These skills are a form of cultural transmission in the community, where successful behaviors are passed from one individual to another. It was previously thought that only humans possessed such a high level of social learning behaviors, but these bees can collaborate to share knowledge beyond what a single bee would be able to achieve on their own. 

Bee-hind the Scenes of Collaborative Bumblebee Culture
A close-up of the face of a bumblebee looking for nectar on a flower head.
Bombus terrestris, the bumblebee species observed in this study. (Image source: ‘Buff-tailed Bumble Bee’ by im_shook___, CC-BY-NC 4.0, via iNaturalist)

Researchers use the term “cumulative culture” to describe the gradual accumulation of knowledge and skills beyond an individual’s own intellectual capacity. Learning from others is part of what allows for highly intricate or complex behaviors to develop, since it goes beyond what any single individual can innovate. We usually reserve this idea of cumulative culture for human populations. Imagine having to re-invent a smartphone from scratch by yourself – it would be nearly impossible for a single human to innovate this alone, but through collaboration and incrementally building and sharing knowledge, we have created something beyond what anyone could do individually over a single lifetime.

This study challenges the idea that humans are the only ones capable of socially learning complex behaviors, as it is the first to document evidence of this phenomenon in non-human animals. For these bees, this behavior probably came about because it was advantageous to copy the behaviors of clever innovators. In a large social group such as a colony of bees, there are also lots of chances to observe and imitate beneficial behaviors from others. This advantage of learning from other bees has snowballed into a larger culture of collaboration and building on previous individuals’ knowledge.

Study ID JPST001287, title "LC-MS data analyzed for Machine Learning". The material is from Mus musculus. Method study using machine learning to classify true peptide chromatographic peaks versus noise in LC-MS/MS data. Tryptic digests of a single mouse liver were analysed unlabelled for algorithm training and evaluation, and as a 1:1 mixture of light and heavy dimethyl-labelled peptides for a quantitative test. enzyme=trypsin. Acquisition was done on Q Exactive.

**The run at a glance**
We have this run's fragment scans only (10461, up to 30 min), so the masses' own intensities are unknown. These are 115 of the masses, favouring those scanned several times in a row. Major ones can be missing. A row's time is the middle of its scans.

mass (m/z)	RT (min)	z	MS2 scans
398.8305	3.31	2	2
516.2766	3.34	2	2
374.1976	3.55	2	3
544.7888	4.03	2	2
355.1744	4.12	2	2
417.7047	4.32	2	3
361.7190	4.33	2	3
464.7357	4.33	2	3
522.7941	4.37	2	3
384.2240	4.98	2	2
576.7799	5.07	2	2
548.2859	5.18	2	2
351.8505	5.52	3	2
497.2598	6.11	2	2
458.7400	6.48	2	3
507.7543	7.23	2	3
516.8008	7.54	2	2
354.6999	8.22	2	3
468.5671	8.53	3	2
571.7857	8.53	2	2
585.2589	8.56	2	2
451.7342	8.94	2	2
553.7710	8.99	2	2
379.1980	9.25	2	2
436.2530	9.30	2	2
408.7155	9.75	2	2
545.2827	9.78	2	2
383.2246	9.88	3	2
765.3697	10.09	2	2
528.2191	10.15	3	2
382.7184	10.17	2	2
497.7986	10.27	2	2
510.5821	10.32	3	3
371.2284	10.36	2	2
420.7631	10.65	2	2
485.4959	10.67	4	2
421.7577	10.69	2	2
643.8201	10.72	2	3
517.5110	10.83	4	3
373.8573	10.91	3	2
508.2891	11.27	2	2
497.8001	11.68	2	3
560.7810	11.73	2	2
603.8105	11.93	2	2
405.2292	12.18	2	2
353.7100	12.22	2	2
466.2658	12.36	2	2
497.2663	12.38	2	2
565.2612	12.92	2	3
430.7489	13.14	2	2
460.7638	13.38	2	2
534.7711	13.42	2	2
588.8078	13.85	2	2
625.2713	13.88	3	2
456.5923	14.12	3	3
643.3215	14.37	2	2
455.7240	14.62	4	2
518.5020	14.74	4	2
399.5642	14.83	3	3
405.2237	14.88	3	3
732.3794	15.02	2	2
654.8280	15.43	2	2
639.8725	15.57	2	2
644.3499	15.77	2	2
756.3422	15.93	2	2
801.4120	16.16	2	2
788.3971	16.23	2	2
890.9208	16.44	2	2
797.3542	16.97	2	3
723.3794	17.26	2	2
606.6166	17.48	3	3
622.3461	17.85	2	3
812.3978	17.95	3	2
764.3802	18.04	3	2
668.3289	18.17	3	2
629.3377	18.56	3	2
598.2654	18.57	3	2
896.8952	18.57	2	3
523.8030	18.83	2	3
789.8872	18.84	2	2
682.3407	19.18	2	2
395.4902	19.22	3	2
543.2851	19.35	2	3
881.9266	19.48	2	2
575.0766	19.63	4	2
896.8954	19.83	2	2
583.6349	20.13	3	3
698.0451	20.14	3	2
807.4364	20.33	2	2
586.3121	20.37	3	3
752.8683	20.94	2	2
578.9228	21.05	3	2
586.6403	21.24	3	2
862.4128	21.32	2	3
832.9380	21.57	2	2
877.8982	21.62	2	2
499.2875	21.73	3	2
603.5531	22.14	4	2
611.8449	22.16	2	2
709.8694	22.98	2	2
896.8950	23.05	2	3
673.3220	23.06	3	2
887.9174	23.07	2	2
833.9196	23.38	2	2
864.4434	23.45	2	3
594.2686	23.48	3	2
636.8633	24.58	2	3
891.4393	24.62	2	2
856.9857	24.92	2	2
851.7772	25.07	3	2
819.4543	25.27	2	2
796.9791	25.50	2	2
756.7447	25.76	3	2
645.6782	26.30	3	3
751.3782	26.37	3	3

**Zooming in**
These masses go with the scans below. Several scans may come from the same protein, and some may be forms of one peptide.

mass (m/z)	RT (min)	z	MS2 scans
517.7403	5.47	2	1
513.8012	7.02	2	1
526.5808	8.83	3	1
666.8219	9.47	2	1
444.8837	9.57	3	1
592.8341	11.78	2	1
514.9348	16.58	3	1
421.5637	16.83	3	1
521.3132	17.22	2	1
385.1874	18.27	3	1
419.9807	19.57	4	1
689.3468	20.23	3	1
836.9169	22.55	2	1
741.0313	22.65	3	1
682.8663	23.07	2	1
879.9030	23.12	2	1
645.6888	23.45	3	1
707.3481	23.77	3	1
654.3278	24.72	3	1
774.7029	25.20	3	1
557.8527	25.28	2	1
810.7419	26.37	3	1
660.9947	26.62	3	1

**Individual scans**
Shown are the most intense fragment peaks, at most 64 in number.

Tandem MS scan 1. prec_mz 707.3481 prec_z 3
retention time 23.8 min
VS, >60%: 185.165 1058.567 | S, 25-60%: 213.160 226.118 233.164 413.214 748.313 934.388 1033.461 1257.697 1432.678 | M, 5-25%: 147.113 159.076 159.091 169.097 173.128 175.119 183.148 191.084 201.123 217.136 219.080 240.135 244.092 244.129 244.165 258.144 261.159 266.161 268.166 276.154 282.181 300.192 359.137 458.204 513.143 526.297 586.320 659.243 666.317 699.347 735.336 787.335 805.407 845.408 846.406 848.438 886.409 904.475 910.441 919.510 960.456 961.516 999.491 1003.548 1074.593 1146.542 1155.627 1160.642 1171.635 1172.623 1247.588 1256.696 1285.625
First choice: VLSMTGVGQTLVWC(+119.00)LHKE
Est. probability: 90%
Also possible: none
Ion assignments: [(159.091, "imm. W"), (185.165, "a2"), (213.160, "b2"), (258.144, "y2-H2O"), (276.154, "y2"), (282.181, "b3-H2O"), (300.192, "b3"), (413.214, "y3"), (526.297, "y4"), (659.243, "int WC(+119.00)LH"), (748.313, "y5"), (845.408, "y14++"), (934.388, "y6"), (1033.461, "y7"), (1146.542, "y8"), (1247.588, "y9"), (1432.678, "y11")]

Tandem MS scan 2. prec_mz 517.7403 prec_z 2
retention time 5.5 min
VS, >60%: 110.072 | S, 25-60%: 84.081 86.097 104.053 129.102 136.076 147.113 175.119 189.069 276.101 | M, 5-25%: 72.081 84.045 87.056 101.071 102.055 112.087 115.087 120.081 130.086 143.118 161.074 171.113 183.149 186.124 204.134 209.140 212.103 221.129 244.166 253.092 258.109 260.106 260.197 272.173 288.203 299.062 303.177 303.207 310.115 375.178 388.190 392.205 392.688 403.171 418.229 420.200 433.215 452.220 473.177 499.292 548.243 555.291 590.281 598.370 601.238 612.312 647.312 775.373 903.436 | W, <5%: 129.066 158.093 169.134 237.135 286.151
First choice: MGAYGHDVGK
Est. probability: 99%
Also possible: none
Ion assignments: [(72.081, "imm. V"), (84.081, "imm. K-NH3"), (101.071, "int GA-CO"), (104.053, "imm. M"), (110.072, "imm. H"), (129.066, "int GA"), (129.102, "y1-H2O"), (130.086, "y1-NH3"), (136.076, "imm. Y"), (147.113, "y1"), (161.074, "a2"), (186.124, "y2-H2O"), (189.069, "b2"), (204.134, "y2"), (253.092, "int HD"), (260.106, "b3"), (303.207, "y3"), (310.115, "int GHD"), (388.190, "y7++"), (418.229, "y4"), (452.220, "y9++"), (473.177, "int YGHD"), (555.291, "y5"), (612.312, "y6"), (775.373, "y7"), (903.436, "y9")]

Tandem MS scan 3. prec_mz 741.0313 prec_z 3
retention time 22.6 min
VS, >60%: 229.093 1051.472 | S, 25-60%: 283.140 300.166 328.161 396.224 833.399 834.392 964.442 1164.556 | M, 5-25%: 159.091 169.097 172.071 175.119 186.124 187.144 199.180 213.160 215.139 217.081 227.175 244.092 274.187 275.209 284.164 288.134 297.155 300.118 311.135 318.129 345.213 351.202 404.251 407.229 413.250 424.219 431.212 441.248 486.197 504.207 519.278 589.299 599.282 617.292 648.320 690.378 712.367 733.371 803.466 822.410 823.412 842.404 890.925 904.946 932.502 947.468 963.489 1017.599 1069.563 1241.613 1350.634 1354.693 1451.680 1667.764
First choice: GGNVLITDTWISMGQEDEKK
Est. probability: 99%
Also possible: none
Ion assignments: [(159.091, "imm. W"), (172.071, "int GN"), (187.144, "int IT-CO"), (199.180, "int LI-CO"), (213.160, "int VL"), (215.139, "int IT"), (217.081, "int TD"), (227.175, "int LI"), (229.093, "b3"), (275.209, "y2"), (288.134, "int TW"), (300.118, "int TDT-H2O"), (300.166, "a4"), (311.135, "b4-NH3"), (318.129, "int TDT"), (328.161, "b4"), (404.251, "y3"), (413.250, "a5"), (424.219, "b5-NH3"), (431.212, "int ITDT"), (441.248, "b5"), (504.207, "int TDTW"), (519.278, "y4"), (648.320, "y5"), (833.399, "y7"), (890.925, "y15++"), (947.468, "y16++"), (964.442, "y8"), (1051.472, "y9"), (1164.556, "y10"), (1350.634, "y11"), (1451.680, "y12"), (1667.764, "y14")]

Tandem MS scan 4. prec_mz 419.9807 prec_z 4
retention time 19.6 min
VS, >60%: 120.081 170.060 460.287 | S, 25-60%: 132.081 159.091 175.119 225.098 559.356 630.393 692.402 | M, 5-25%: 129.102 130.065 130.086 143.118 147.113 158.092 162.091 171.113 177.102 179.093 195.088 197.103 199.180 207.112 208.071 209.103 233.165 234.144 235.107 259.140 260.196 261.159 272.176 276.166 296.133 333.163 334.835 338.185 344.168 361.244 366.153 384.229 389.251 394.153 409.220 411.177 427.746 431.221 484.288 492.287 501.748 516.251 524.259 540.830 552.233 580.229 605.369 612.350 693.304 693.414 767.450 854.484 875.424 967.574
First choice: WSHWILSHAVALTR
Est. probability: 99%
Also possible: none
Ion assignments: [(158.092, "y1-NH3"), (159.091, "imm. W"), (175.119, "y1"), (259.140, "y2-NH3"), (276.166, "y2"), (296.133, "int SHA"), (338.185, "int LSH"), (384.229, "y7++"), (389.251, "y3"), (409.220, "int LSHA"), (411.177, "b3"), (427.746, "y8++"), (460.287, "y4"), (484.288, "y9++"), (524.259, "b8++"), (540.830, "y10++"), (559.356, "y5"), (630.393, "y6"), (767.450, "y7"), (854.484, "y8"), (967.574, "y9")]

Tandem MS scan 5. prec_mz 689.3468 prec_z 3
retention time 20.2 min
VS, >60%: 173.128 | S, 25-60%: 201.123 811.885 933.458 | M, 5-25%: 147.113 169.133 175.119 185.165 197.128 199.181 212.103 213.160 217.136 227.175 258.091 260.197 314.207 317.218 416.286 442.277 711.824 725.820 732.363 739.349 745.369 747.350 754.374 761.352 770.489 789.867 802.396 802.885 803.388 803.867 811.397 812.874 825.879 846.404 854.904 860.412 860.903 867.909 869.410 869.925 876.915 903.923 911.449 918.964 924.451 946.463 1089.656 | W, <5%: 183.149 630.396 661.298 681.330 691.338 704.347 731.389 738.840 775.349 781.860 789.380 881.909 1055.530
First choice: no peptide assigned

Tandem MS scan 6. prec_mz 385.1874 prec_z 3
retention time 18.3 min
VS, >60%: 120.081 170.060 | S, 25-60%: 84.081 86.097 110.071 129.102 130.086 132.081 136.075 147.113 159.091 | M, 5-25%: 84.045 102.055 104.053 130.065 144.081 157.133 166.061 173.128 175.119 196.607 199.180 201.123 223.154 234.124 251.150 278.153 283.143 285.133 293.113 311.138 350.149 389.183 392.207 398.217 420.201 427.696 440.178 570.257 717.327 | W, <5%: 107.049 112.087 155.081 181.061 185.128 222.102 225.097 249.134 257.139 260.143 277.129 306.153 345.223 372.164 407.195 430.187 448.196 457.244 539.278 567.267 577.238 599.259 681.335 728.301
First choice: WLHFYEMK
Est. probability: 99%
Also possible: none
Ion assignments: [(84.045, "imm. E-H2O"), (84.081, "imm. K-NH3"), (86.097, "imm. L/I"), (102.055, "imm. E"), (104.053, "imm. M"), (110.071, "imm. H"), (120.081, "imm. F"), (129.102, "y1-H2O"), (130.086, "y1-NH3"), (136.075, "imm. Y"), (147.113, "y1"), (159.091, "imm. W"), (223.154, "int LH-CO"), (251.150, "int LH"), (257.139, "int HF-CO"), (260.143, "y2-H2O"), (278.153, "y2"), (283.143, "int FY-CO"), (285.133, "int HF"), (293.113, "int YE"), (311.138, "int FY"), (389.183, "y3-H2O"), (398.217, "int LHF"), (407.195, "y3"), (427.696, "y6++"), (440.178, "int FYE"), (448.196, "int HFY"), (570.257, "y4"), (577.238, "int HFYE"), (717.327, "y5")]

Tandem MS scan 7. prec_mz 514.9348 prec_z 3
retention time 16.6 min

What’s particularly exciting is that this is just the beginning! Knowing that these behaviors are possible in more than just humans opens new possibilities for understanding animal intelligence and how complex behaviors came to exist. By studying how bees learn from each other, we can start to understand how social behavior and intelligence might have arisen across different species. Figuring out how knowledge is passed between individuals is not only important for insect or animal societies, but also toward building our understanding of learning and cognition more generally.

Bees are just the beginning to challenging our assumptions that only humans can create and sustain “culture.” Discovering the buzz about bee brains will help us better understand how animals – from the smallest insects to your pet – think.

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Lauren Glevanik

Lauren Glevanik

I'm a PhD student at the University of California Los Angeles investigating how seed dispersal contributes to plant coexistence across landscapes. My research connects field measurements with models to get a more realistic picture of how plants move and interact with each other and the environment. While I work with plants, I also love birding and nature photography. You can find me documenting every organism I see on iNaturalist, eBird, or a number of other community science platforms.